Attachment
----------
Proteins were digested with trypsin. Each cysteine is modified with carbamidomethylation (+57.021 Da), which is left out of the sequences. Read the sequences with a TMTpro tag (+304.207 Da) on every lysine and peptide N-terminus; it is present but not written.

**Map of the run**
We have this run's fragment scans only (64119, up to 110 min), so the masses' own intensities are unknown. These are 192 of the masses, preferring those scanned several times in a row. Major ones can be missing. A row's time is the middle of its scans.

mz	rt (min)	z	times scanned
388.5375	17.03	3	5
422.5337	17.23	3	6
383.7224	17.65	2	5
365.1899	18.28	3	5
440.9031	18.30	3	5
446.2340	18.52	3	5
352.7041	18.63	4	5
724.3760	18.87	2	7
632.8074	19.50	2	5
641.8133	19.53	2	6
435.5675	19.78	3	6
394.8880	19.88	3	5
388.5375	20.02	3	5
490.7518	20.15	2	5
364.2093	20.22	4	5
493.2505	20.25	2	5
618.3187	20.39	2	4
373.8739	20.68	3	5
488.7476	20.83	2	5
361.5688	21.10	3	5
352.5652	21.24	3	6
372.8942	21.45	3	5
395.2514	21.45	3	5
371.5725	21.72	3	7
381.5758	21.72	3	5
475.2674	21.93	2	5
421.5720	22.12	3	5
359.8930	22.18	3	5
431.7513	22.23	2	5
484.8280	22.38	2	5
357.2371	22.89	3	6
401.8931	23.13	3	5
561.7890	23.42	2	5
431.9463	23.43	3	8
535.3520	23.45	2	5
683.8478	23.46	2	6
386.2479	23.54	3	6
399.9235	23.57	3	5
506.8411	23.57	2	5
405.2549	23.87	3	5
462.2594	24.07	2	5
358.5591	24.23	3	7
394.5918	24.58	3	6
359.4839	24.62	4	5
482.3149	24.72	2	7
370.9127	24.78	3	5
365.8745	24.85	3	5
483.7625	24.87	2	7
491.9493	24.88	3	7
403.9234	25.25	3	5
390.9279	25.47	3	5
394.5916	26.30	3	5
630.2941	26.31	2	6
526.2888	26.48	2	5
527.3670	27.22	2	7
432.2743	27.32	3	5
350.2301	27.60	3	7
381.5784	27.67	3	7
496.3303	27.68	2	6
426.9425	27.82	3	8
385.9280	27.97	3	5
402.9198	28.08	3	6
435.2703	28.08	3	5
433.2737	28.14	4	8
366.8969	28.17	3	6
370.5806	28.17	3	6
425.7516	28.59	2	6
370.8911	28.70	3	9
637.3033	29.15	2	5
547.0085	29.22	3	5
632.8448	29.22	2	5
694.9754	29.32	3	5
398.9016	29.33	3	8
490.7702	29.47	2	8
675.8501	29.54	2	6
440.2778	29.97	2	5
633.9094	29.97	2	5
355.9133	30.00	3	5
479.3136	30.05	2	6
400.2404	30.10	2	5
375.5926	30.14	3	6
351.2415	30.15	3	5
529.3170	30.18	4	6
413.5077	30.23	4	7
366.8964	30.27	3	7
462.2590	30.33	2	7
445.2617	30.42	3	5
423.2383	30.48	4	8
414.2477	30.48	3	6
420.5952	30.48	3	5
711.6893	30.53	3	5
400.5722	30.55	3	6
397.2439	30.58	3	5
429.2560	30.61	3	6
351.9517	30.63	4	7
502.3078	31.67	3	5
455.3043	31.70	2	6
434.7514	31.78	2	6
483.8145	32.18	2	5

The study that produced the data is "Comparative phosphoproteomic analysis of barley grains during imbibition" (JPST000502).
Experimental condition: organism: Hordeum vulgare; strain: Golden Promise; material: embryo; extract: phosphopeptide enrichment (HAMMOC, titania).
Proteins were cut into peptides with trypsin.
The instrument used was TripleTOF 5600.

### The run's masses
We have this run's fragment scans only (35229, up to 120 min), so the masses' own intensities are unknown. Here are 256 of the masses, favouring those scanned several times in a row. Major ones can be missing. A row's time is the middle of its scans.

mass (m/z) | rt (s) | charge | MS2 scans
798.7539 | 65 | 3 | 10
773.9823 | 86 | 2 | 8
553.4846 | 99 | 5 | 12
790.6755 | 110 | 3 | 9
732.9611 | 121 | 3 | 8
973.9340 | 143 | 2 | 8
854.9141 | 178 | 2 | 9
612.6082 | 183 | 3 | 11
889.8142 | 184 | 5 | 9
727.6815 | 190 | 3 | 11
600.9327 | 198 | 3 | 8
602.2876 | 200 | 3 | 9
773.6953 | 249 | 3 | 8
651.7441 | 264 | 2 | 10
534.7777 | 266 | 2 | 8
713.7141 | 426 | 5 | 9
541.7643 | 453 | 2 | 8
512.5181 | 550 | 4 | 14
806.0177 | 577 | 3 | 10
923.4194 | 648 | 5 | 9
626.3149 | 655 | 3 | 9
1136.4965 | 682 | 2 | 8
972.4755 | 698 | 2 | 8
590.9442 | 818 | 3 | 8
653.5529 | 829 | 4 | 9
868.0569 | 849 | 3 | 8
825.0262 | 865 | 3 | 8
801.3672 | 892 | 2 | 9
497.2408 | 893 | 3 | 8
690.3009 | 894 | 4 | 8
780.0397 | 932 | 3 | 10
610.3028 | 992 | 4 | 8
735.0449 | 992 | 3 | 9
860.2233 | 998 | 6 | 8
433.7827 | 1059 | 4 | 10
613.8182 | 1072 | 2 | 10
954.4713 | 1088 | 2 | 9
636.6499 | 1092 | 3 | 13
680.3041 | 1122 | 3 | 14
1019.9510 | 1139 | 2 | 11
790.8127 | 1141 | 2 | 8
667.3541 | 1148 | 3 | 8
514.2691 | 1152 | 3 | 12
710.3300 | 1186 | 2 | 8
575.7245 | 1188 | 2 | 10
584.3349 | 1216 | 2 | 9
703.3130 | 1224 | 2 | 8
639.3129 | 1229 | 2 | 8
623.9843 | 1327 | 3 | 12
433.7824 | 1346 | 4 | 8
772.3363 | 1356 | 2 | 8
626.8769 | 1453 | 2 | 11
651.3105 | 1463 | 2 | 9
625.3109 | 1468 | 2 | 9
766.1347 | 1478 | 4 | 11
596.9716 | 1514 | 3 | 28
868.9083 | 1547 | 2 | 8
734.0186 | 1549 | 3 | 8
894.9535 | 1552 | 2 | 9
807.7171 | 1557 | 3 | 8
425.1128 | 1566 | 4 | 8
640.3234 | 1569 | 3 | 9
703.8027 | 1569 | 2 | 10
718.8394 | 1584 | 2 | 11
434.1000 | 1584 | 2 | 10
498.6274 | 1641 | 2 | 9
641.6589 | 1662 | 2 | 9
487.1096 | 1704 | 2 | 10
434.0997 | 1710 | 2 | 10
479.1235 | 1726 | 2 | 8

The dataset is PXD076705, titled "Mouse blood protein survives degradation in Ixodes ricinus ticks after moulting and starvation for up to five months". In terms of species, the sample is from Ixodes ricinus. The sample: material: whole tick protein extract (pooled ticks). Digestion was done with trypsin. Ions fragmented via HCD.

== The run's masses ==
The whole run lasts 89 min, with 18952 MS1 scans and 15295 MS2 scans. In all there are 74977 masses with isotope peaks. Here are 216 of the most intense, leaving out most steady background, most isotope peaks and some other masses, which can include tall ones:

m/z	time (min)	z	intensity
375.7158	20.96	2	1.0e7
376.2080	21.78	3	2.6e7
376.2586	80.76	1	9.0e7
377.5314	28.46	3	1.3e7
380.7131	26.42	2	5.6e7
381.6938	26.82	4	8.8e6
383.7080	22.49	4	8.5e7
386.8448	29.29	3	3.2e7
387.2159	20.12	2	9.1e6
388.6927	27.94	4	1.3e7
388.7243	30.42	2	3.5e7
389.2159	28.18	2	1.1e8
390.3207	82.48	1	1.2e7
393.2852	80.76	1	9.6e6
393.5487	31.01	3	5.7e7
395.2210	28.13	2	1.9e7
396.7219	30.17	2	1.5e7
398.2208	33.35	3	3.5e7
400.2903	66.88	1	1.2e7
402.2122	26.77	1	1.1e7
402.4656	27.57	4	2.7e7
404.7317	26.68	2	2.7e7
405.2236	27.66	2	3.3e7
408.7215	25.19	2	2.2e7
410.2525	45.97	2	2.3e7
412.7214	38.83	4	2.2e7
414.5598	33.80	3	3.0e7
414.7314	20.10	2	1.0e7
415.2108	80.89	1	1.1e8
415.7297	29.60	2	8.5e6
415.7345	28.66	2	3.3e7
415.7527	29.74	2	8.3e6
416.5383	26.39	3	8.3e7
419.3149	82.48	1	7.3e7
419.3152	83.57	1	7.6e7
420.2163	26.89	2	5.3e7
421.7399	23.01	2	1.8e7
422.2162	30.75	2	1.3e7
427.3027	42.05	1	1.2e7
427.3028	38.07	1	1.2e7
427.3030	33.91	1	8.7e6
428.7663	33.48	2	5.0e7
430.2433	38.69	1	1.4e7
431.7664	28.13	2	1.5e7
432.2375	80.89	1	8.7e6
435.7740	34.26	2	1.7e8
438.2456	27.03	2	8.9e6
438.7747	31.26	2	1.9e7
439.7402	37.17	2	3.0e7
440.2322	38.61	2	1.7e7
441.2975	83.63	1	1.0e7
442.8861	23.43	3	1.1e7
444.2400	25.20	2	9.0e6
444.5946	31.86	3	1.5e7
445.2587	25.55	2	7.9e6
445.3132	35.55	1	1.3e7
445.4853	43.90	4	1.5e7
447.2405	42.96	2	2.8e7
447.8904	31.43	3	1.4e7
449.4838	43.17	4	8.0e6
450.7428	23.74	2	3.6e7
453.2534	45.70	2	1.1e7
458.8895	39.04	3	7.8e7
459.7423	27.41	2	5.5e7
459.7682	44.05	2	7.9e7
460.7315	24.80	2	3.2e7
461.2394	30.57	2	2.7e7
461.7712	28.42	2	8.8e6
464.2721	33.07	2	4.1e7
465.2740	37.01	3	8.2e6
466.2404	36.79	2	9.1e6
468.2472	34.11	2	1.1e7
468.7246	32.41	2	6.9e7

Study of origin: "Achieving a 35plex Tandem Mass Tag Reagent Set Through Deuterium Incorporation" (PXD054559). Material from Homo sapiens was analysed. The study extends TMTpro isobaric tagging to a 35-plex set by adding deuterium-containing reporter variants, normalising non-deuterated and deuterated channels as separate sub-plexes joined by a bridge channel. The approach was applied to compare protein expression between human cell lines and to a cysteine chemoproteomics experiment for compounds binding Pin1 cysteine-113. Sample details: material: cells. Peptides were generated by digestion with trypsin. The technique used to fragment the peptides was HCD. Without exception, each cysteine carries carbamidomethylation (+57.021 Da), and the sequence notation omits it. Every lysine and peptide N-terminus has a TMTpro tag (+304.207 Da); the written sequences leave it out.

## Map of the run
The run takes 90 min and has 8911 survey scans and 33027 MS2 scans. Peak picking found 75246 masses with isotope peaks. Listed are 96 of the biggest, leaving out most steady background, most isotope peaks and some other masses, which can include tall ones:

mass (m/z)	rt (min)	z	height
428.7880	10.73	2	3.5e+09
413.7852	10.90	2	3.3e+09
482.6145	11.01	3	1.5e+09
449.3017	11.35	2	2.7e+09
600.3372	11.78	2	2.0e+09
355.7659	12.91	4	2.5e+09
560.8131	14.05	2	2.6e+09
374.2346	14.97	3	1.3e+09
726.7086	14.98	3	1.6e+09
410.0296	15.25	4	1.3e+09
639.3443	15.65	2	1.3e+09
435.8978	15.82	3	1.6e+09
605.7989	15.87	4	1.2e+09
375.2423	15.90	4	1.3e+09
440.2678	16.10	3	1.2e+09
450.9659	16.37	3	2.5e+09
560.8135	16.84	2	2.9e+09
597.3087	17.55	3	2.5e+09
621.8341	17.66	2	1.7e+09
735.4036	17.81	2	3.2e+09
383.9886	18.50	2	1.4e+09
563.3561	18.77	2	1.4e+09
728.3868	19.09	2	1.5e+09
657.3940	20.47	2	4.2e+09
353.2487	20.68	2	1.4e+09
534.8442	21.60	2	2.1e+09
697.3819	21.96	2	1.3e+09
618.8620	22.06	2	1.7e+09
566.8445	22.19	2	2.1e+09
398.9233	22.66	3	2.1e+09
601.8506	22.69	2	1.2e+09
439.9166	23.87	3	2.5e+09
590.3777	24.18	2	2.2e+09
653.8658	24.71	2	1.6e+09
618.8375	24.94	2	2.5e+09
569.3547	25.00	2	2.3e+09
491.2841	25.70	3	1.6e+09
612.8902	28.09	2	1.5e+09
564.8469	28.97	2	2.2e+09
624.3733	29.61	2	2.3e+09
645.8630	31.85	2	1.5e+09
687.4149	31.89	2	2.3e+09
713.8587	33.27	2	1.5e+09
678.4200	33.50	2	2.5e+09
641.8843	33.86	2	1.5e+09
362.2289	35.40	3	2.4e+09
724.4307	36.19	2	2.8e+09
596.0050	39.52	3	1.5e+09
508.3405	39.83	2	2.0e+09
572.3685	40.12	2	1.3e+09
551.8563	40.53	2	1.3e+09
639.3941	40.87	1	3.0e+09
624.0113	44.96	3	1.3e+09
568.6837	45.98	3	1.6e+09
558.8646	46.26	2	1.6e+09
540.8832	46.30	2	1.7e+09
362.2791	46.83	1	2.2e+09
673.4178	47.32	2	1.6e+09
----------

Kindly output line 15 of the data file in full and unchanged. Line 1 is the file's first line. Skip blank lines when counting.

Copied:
435.5675	19.78	3	6